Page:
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Big tech and finance companies at the top of Gen Z’s work preferences in China despite 996

With the development of new technologies and their application in a wide range of fields, Internet has become a hot industry, attracting more and more Gen Z job seekers. Although the 996 work culture is primarily seen in big tech (such as Alibaba, Tencent or Huawei) and finance companies, Gen Z job seekers are still willing to move into these industries.

Percentage of Gen Z who are satisfied with and still want to work in that sector
Source: Zhaopin, Percentage of Gen Z who are satisfied with and still want to work in their current industry

On top of that, 34.1% of finance and 33% of tech workers claimed to be satisfied with their current jobs, higher than those in the manufacturing industry (16.9%) and in real estate (21.1%). Instead, workers in manufacturing/processing positions are the group most dissatisfied with their current job (only 16.8% declared liking what they do). As manufacturing and processing positions need to work in assembly lines, with intensive work and long working hours, over 44.8% of Gen Z find themselves having to work more than 9 hours per day.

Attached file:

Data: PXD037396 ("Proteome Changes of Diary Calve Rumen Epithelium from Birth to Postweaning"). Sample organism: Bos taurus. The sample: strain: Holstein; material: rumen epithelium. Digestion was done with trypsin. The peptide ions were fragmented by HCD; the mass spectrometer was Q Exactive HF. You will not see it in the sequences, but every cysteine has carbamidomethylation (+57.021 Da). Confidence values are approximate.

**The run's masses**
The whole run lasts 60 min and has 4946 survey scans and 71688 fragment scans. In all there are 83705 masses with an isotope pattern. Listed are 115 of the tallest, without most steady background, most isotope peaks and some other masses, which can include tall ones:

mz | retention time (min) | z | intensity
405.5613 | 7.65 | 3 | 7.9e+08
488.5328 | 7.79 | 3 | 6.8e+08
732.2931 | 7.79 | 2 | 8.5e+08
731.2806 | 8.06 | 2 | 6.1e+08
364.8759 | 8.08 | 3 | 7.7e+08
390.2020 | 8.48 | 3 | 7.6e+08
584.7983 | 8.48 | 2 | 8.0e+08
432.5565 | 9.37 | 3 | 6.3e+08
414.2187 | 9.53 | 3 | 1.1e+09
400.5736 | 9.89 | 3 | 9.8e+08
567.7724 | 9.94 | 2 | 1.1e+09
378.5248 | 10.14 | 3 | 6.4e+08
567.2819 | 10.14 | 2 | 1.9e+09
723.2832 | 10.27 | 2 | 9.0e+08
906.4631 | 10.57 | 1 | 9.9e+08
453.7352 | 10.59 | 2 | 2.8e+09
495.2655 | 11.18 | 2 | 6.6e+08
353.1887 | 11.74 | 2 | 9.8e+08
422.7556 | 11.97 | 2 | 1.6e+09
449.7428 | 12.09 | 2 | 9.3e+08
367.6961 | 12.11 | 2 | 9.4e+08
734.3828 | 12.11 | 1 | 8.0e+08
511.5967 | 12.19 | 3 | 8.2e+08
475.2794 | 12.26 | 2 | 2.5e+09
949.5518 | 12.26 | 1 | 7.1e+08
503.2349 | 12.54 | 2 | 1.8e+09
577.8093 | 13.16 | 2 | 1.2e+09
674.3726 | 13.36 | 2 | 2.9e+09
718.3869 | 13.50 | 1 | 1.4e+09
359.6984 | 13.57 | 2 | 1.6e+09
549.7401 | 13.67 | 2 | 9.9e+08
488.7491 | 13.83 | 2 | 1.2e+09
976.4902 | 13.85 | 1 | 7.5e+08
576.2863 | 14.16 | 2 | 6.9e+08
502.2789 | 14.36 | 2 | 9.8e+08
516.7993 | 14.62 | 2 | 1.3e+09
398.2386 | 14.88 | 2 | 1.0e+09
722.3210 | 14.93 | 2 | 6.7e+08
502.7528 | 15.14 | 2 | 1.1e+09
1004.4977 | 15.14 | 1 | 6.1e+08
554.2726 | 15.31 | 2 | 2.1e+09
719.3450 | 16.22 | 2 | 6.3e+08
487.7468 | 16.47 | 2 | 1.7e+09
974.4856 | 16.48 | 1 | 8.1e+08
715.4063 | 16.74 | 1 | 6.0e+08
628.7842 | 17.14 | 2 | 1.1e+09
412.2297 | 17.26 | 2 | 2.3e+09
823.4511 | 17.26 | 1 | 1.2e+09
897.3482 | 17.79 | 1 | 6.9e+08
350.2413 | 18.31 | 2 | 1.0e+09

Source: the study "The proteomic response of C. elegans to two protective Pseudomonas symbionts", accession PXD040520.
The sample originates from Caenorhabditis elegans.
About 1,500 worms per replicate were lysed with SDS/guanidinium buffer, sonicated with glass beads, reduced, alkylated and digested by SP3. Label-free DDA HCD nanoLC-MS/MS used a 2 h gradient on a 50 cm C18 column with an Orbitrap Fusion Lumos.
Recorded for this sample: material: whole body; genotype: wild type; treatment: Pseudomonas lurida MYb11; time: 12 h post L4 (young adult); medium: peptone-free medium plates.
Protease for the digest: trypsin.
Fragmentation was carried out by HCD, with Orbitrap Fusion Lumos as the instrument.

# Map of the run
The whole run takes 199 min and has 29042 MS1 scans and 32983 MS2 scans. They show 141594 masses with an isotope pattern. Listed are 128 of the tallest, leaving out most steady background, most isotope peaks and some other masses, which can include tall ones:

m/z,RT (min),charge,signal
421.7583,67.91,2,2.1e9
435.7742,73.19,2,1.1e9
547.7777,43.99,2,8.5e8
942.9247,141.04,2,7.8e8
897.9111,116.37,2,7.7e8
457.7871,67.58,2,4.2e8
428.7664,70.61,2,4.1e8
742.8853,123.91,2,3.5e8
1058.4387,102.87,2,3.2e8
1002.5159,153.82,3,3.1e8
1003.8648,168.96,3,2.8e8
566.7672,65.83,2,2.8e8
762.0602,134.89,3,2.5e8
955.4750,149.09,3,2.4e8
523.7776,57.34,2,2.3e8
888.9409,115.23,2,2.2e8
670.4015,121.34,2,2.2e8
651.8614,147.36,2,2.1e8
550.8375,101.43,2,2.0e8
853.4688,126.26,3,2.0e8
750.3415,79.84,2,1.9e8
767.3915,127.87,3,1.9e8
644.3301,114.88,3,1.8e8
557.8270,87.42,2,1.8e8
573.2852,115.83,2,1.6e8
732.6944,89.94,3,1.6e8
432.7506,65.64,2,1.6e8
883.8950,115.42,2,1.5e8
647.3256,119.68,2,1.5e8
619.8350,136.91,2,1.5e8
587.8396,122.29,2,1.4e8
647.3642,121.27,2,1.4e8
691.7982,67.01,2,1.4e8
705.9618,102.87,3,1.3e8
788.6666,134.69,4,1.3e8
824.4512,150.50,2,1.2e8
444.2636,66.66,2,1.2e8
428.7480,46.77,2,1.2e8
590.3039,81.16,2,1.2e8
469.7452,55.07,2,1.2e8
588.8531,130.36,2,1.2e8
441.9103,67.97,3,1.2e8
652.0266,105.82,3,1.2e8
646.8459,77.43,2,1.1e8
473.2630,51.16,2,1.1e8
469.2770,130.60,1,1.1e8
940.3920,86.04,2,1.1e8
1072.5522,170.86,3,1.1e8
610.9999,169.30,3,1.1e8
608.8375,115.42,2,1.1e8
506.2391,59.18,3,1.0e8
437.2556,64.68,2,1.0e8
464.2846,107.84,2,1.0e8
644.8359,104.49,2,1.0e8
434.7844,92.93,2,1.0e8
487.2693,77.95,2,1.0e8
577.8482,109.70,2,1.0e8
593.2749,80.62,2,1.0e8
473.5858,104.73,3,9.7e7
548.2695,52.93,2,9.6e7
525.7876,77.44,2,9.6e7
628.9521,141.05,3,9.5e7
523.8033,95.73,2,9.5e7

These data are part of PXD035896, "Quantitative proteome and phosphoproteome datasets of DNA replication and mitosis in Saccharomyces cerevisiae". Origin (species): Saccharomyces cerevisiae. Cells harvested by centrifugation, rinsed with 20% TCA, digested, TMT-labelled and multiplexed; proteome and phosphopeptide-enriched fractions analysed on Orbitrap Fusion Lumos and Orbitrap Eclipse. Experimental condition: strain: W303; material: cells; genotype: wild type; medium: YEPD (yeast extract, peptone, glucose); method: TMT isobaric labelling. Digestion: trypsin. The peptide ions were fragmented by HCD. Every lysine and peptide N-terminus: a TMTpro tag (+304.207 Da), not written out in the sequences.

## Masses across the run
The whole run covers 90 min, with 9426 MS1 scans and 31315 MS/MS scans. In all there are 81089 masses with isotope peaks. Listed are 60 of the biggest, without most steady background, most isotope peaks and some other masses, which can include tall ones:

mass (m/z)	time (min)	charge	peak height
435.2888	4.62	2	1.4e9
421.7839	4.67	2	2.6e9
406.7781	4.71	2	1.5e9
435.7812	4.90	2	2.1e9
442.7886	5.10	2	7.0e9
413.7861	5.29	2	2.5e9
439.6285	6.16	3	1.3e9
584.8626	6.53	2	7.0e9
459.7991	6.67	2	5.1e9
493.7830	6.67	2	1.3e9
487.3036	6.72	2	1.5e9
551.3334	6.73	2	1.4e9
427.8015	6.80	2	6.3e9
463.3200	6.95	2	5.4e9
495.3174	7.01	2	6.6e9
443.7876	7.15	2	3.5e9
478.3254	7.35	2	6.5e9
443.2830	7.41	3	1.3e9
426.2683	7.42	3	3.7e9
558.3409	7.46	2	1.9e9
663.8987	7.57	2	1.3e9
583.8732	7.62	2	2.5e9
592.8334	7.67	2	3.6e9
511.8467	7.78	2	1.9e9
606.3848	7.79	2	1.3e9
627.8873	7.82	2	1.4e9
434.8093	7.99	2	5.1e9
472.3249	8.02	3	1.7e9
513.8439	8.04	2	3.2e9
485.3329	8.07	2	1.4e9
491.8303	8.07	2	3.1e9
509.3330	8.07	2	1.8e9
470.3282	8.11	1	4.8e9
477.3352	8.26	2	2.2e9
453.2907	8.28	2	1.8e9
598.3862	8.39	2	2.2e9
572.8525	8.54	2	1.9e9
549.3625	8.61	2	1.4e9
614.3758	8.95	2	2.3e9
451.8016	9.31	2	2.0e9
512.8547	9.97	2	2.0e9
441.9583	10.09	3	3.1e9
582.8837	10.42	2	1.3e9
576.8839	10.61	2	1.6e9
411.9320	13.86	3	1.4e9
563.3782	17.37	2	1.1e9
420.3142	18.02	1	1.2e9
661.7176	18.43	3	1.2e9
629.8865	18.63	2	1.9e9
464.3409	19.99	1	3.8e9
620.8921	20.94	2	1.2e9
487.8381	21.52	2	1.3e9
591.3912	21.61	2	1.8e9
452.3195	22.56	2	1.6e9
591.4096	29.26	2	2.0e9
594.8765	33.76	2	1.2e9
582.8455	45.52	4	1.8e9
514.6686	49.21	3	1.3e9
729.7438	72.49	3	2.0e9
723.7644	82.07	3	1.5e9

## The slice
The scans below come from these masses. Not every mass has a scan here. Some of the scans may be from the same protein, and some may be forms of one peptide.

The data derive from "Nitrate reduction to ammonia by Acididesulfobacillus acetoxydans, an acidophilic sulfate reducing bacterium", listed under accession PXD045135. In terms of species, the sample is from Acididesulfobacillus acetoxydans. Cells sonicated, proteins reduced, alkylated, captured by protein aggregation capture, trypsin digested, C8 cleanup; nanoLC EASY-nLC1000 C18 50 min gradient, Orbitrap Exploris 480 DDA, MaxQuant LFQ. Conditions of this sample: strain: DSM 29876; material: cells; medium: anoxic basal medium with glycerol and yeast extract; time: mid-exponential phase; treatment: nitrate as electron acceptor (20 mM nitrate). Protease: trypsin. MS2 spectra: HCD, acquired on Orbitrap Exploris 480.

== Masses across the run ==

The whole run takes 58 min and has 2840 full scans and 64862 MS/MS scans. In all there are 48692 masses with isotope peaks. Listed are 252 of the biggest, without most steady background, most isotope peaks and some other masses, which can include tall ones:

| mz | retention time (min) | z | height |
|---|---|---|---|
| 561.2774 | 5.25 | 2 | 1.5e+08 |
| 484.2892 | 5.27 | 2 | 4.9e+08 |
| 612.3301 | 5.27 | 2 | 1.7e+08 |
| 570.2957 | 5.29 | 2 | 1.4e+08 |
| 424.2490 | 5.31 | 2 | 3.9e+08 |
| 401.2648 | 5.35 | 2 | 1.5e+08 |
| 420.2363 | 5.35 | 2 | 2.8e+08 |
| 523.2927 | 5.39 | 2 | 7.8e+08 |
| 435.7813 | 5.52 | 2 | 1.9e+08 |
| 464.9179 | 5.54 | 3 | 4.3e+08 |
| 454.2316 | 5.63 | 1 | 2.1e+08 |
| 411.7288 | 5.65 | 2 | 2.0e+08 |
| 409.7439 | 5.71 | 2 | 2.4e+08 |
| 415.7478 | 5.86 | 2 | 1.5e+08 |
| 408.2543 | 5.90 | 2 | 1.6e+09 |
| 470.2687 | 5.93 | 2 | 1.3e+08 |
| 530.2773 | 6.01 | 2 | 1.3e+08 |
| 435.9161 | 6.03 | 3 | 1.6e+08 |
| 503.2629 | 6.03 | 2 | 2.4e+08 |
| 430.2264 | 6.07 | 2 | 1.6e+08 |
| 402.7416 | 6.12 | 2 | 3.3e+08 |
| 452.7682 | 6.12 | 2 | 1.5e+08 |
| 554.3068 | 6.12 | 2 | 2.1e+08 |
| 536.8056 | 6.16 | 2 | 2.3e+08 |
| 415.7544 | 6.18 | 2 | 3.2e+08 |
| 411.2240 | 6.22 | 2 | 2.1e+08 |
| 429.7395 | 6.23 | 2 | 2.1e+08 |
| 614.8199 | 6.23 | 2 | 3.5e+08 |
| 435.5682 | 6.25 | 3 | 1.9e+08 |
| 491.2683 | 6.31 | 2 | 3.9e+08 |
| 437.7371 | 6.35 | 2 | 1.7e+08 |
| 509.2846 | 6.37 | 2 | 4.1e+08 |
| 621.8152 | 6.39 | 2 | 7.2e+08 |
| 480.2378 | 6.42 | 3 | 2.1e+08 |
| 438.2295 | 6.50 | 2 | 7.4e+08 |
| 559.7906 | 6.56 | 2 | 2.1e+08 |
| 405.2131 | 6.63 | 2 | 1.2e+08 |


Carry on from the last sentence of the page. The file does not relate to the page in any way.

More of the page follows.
However, most Gen Z is generally unwilling to leave their current industry. Among them, 70.3% of Internet workers want to stay in the internet/IT industry, followed by 54.6% in the culture/media/entertainment/sports industry.

Gen Z working over 9 hours per day in different industries
Source: Zhaopin, percentage of Gen Z working over 9 hours per day in different industries

New options for Gen Z jobseekers: the rise of the e-commerce industry